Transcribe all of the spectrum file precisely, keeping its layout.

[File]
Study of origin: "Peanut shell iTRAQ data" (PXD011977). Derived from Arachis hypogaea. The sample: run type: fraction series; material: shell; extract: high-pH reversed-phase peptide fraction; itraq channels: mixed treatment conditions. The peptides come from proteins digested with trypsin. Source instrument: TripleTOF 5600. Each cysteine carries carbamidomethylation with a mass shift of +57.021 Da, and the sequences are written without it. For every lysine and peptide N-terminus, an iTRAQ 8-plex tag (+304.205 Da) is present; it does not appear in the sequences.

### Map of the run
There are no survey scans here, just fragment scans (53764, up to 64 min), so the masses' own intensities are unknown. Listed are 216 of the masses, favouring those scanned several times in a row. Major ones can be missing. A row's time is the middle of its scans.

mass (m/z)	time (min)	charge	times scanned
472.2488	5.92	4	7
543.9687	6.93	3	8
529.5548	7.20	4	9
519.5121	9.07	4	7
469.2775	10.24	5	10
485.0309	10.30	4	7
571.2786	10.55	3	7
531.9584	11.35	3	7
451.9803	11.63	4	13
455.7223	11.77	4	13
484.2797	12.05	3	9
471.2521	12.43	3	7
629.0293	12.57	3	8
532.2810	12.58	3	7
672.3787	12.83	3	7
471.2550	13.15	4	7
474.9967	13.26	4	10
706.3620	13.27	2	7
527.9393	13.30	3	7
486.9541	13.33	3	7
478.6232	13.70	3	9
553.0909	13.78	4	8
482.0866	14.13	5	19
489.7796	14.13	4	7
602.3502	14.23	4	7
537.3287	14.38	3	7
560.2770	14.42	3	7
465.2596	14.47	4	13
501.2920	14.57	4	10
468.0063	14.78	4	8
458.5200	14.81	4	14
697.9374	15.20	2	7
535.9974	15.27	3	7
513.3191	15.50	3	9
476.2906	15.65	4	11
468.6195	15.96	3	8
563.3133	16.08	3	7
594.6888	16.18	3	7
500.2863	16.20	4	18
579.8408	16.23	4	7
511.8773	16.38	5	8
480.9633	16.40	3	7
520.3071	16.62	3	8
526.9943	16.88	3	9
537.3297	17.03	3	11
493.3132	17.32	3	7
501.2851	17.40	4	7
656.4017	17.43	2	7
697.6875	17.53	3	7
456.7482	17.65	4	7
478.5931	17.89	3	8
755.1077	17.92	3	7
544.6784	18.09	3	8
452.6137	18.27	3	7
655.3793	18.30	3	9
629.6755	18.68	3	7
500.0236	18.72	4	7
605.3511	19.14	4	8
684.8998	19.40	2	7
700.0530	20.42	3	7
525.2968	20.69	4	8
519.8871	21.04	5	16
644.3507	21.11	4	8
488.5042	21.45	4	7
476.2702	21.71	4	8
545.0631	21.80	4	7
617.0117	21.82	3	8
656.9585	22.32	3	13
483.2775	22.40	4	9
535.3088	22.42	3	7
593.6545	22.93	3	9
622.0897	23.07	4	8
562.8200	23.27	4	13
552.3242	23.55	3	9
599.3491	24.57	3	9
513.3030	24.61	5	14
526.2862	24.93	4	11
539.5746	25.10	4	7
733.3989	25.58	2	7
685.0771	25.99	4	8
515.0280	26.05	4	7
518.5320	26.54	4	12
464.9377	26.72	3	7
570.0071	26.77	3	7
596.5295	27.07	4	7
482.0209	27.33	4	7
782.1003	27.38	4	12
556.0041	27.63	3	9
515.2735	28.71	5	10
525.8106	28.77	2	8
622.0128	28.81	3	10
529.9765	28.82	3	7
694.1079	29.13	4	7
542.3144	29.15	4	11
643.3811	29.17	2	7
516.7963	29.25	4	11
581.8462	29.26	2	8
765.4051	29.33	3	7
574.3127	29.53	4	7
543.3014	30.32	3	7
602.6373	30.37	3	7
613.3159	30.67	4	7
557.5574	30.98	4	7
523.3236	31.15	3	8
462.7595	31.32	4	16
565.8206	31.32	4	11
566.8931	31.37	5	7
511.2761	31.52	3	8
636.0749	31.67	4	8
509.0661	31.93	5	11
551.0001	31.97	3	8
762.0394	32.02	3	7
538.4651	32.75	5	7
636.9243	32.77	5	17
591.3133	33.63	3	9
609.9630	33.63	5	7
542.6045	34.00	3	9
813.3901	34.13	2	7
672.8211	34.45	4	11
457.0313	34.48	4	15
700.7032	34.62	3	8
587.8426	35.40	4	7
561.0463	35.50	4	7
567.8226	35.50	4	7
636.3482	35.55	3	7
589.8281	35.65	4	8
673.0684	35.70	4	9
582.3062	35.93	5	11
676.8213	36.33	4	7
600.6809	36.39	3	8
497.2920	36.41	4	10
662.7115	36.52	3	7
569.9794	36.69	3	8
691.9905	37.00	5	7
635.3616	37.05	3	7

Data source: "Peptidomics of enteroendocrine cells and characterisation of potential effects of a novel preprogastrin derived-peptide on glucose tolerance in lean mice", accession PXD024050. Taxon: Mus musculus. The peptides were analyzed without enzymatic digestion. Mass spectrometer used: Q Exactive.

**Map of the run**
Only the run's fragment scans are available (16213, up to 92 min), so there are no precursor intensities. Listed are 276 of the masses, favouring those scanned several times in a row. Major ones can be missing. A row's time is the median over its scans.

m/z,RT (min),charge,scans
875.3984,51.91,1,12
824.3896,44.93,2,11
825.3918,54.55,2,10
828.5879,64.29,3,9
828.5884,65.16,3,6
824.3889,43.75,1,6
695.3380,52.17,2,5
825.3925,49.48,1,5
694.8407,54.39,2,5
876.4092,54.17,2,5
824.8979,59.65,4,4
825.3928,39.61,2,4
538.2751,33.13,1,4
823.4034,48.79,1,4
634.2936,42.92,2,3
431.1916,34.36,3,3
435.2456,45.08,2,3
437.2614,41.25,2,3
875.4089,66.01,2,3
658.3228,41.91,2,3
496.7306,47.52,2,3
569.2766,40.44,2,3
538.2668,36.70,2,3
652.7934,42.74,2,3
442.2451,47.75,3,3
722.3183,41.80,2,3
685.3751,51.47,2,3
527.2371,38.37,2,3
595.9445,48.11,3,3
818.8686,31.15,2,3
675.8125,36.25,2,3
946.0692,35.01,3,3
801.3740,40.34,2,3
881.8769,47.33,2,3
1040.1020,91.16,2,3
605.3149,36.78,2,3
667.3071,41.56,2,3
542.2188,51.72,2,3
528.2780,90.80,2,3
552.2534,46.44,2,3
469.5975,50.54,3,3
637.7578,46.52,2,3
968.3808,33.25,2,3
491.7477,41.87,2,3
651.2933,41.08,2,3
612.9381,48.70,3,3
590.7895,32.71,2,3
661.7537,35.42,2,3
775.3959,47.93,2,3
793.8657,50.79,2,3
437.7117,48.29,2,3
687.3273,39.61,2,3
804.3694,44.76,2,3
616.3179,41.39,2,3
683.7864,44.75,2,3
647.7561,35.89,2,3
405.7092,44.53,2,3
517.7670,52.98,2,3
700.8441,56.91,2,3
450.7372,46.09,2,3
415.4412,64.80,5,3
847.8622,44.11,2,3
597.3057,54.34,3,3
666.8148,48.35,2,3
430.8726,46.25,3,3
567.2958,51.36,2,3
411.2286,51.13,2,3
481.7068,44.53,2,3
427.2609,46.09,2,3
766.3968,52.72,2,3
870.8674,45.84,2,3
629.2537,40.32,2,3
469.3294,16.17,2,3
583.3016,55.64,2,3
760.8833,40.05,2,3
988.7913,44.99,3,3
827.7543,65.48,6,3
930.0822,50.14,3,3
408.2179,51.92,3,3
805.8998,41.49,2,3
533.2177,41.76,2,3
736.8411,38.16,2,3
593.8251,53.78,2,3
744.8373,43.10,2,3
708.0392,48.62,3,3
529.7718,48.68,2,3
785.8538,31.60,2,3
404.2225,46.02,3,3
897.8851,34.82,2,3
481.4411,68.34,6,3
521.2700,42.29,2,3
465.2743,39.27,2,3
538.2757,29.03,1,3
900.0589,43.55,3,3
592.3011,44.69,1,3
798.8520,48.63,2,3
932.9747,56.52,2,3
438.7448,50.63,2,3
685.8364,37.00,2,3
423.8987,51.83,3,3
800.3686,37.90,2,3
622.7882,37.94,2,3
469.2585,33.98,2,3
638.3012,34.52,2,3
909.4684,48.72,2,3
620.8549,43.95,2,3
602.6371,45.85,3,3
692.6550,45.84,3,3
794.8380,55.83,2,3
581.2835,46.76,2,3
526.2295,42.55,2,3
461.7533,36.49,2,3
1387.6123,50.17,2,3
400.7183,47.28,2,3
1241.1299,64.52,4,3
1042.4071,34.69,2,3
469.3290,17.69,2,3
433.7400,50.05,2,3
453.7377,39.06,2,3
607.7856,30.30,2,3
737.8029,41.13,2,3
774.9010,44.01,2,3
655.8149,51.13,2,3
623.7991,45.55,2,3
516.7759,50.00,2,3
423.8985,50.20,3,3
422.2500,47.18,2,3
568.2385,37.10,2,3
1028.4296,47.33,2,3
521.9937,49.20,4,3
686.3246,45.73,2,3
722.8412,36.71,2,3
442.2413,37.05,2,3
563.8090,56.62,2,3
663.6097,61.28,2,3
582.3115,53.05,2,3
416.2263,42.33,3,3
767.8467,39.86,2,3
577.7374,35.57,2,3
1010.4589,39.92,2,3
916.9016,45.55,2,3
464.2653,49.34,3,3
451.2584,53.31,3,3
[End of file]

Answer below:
Study of origin: "Peanut shell iTRAQ data" (PXD011977). Derived from Arachis hypogaea. The sample: run type: fraction series; material: shell; extract: high-pH reversed-phase peptide fraction; itraq channels: mixed treatment conditions. The peptides come from proteins digested with trypsin. Source instrument: TripleTOF 5600. Each cysteine carries carbamidomethylation with a mass shift of +57.021 Da, and the sequences are written without it. For every lysine and peptide N-terminus, an iTRAQ 8-plex tag (+304.205 Da) is present; it does not appear in the sequences.

### Map of the run
There are no survey scans here, just fragment scans (53764, up to 64 min), so the masses' own intensities are unknown. Listed are 216 of the masses, favouring those scanned several times in a row. Major ones can be missing. A row's time is the middle of its scans.

mass (m/z)	time (min)	charge	times scanned
472.2488	5.92	4	7
543.9687	6.93	3	8
529.5548	7.20	4	9
519.5121	9.07	4	7
469.2775	10.24	5	10
485.0309	10.30	4	7
571.2786	10.55	3	7
531.9584	11.35	3	7
451.9803	11.63	4	13
455.7223	11.77	4	13
484.2797	12.05	3	9
471.2521	12.43	3	7
629.0293	12.57	3	8
532.2810	12.58	3	7
672.3787	12.83	3	7
471.2550	13.15	4	7
474.9967	13.26	4	10
706.3620	13.27	2	7
527.9393	13.30	3	7
486.9541	13.33	3	7
478.6232	13.70	3	9
553.0909	13.78	4	8
482.0866	14.13	5	19
489.7796	14.13	4	7
602.3502	14.23	4	7
537.3287	14.38	3	7
560.2770	14.42	3	7
465.2596	14.47	4	13
501.2920	14.57	4	10
468.0063	14.78	4	8
458.5200	14.81	4	14
697.9374	15.20	2	7
535.9974	15.27	3	7
513.3191	15.50	3	9
476.2906	15.65	4	11
468.6195	15.96	3	8
563.3133	16.08	3	7
594.6888	16.18	3	7
500.2863	16.20	4	18
579.8408	16.23	4	7
511.8773	16.38	5	8
480.9633	16.40	3	7
520.3071	16.62	3	8
526.9943	16.88	3	9
537.3297	17.03	3	11
493.3132	17.32	3	7
501.2851	17.40	4	7
656.4017	17.43	2	7
697.6875	17.53	3	7
456.7482	17.65	4	7
478.5931	17.89	3	8
755.1077	17.92	3	7
544.6784	18.09	3	8
452.6137	18.27	3	7
655.3793	18.30	3	9
629.6755	18.68	3	7
500.0236	18.72	4	7
605.3511	19.14	4	8
684.8998	19.40	2	7
700.0530	20.42	3	7
525.2968	20.69	4	8
519.8871	21.04	5	16
644.3507	21.11	4	8
488.5042	21.45	4	7
476.2702	21.71	4	8
545.0631	21.80	4	7
617.0117	21.82	3	8
656.9585	22.32	3	13
483.2775	22.40	4	9
535.3088	22.42	3	7
593.6545	22.93	3	9
622.0897	23.07	4	8
562.8200	23.27	4	13
552.3242	23.55	3	9
599.3491	24.57	3	9
513.3030	24.61	5	14
526.2862	24.93	4	11
539.5746	25.10	4	7
733.3989	25.58	2	7
685.0771	25.99	4	8
515.0280	26.05	4	7
518.5320	26.54	4	12
464.9377	26.72	3	7
570.0071	26.77	3	7
596.5295	27.07	4	7
482.0209	27.33	4	7
782.1003	27.38	4	12
556.0041	27.63	3	9
515.2735	28.71	5	10
525.8106	28.77	2	8
622.0128	28.81	3	10
529.9765	28.82	3	7
694.1079	29.13	4	7
542.3144	29.15	4	11
643.3811	29.17	2	7
516.7963	29.25	4	11
581.8462	29.26	2	8
765.4051	29.33	3	7
574.3127	29.53	4	7
543.3014	30.32	3	7
602.6373	30.37	3	7
613.3159	30.67	4	7
557.5574	30.98	4	7
523.3236	31.15	3	8
462.7595	31.32	4	16
565.8206	31.32	4	11
566.8931	31.37	5	7
511.2761	31.52	3	8
636.0749	31.67	4	8
509.0661	31.93	5	11
551.0001	31.97	3	8
762.0394	32.02	3	7
538.4651	32.75	5	7
636.9243	32.77	5	17
591.3133	33.63	3	9
609.9630	33.63	5	7
542.6045	34.00	3	9
813.3901	34.13	2	7
672.8211	34.45	4	11
457.0313	34.48	4	15
700.7032	34.62	3	8
587.8426	35.40	4	7
561.0463	35.50	4	7
567.8226	35.50	4	7
636.3482	35.55	3	7
589.8281	35.65	4	8
673.0684	35.70	4	9
582.3062	35.93	5	11
676.8213	36.33	4	7
600.6809	36.39	3	8
497.2920	36.41	4	10
662.7115	36.52	3	7
569.9794	36.69	3	8
691.9905	37.00	5	7
635.3616	37.05	3	7

Data source: "Peptidomics of enteroendocrine cells and characterisation of potential effects of a novel preprogastrin derived-peptide on glucose tolerance in lean mice", accession PXD024050. Taxon: Mus musculus. The peptides were analyzed without enzymatic digestion. Mass spectrometer used: Q Exactive.

**Map of the run**
Only the run's fragment scans are available (16213, up to 92 min), so there are no precursor intensities. Listed are 276 of the masses, favouring those scanned several times in a row. Major ones can be missing. A row's time is the median over its scans.

m/z,RT (min),charge,scans
875.3984,51.91,1,12
824.3896,44.93,2,11
825.3918,54.55,2,10
828.5879,64.29,3,9
828.5884,65.16,3,6
824.3889,43.75,1,6
695.3380,52.17,2,5
825.3925,49.48,1,5
694.8407,54.39,2,5
876.4092,54.17,2,5
824.8979,59.65,4,4
825.3928,39.61,2,4
538.2751,33.13,1,4
823.4034,48.79,1,4
634.2936,42.92,2,3
431.1916,34.36,3,3
435.2456,45.08,2,3
437.2614,41.25,2,3
875.4089,66.01,2,3
658.3228,41.91,2,3
496.7306,47.52,2,3
569.2766,40.44,2,3
538.2668,36.70,2,3
652.7934,42.74,2,3
442.2451,47.75,3,3
722.3183,41.80,2,3
685.3751,51.47,2,3
527.2371,38.37,2,3
595.9445,48.11,3,3
818.8686,31.15,2,3
675.8125,36.25,2,3
946.0692,35.01,3,3
801.3740,40.34,2,3
881.8769,47.33,2,3
1040.1020,91.16,2,3
605.3149,36.78,2,3
667.3071,41.56,2,3
542.2188,51.72,2,3
528.2780,90.80,2,3
552.2534,46.44,2,3
469.5975,50.54,3,3
637.7578,46.52,2,3
968.3808,33.25,2,3
491.7477,41.87,2,3
651.2933,41.08,2,3
612.9381,48.70,3,3
590.7895,32.71,2,3
661.7537,35.42,2,3
775.3959,47.93,2,3
793.8657,50.79,2,3
437.7117,48.29,2,3
687.3273,39.61,2,3
804.3694,44.76,2,3
616.3179,41.39,2,3
683.7864,44.75,2,3
647.7561,35.89,2,3
405.7092,44.53,2,3
517.7670,52.98,2,3
700.8441,56.91,2,3
450.7372,46.09,2,3
415.4412,64.80,5,3
847.8622,44.11,2,3
597.3057,54.34,3,3
666.8148,48.35,2,3
430.8726,46.25,3,3
567.2958,51.36,2,3
411.2286,51.13,2,3
481.7068,44.53,2,3
427.2609,46.09,2,3
766.3968,52.72,2,3
870.8674,45.84,2,3
629.2537,40.32,2,3
469.3294,16.17,2,3
583.3016,55.64,2,3
760.8833,40.05,2,3
988.7913,44.99,3,3
827.7543,65.48,6,3
930.0822,50.14,3,3
408.2179,51.92,3,3
805.8998,41.49,2,3
533.2177,41.76,2,3
736.8411,38.16,2,3
593.8251,53.78,2,3
744.8373,43.10,2,3
708.0392,48.62,3,3
529.7718,48.68,2,3
785.8538,31.60,2,3
404.2225,46.02,3,3
897.8851,34.82,2,3
481.4411,68.34,6,3
521.2700,42.29,2,3
465.2743,39.27,2,3
538.2757,29.03,1,3
900.0589,43.55,3,3
592.3011,44.69,1,3
798.8520,48.63,2,3
932.9747,56.52,2,3
438.7448,50.63,2,3
685.8364,37.00,2,3
423.8987,51.83,3,3
800.3686,37.90,2,3
622.7882,37.94,2,3
469.2585,33.98,2,3
638.3012,34.52,2,3
909.4684,48.72,2,3
620.8549,43.95,2,3
602.6371,45.85,3,3
692.6550,45.84,3,3
794.8380,55.83,2,3
581.2835,46.76,2,3
526.2295,42.55,2,3
461.7533,36.49,2,3
1387.6123,50.17,2,3
400.7183,47.28,2,3
1241.1299,64.52,4,3
1042.4071,34.69,2,3
469.3290,17.69,2,3
433.7400,50.05,2,3
453.7377,39.06,2,3
607.7856,30.30,2,3
737.8029,41.13,2,3
774.9010,44.01,2,3
655.8149,51.13,2,3
623.7991,45.55,2,3
516.7759,50.00,2,3
423.8985,50.20,3,3
422.2500,47.18,2,3
568.2385,37.10,2,3
1028.4296,47.33,2,3
521.9937,49.20,4,3
686.3246,45.73,2,3
722.8412,36.71,2,3
442.2413,37.05,2,3
563.8090,56.62,2,3
663.6097,61.28,2,3
582.3115,53.05,2,3
416.2263,42.33,3,3
767.8467,39.86,2,3
577.7374,35.57,2,3
1010.4589,39.92,2,3
916.9016,45.55,2,3
464.2653,49.34,3,3
451.2584,53.31,3,3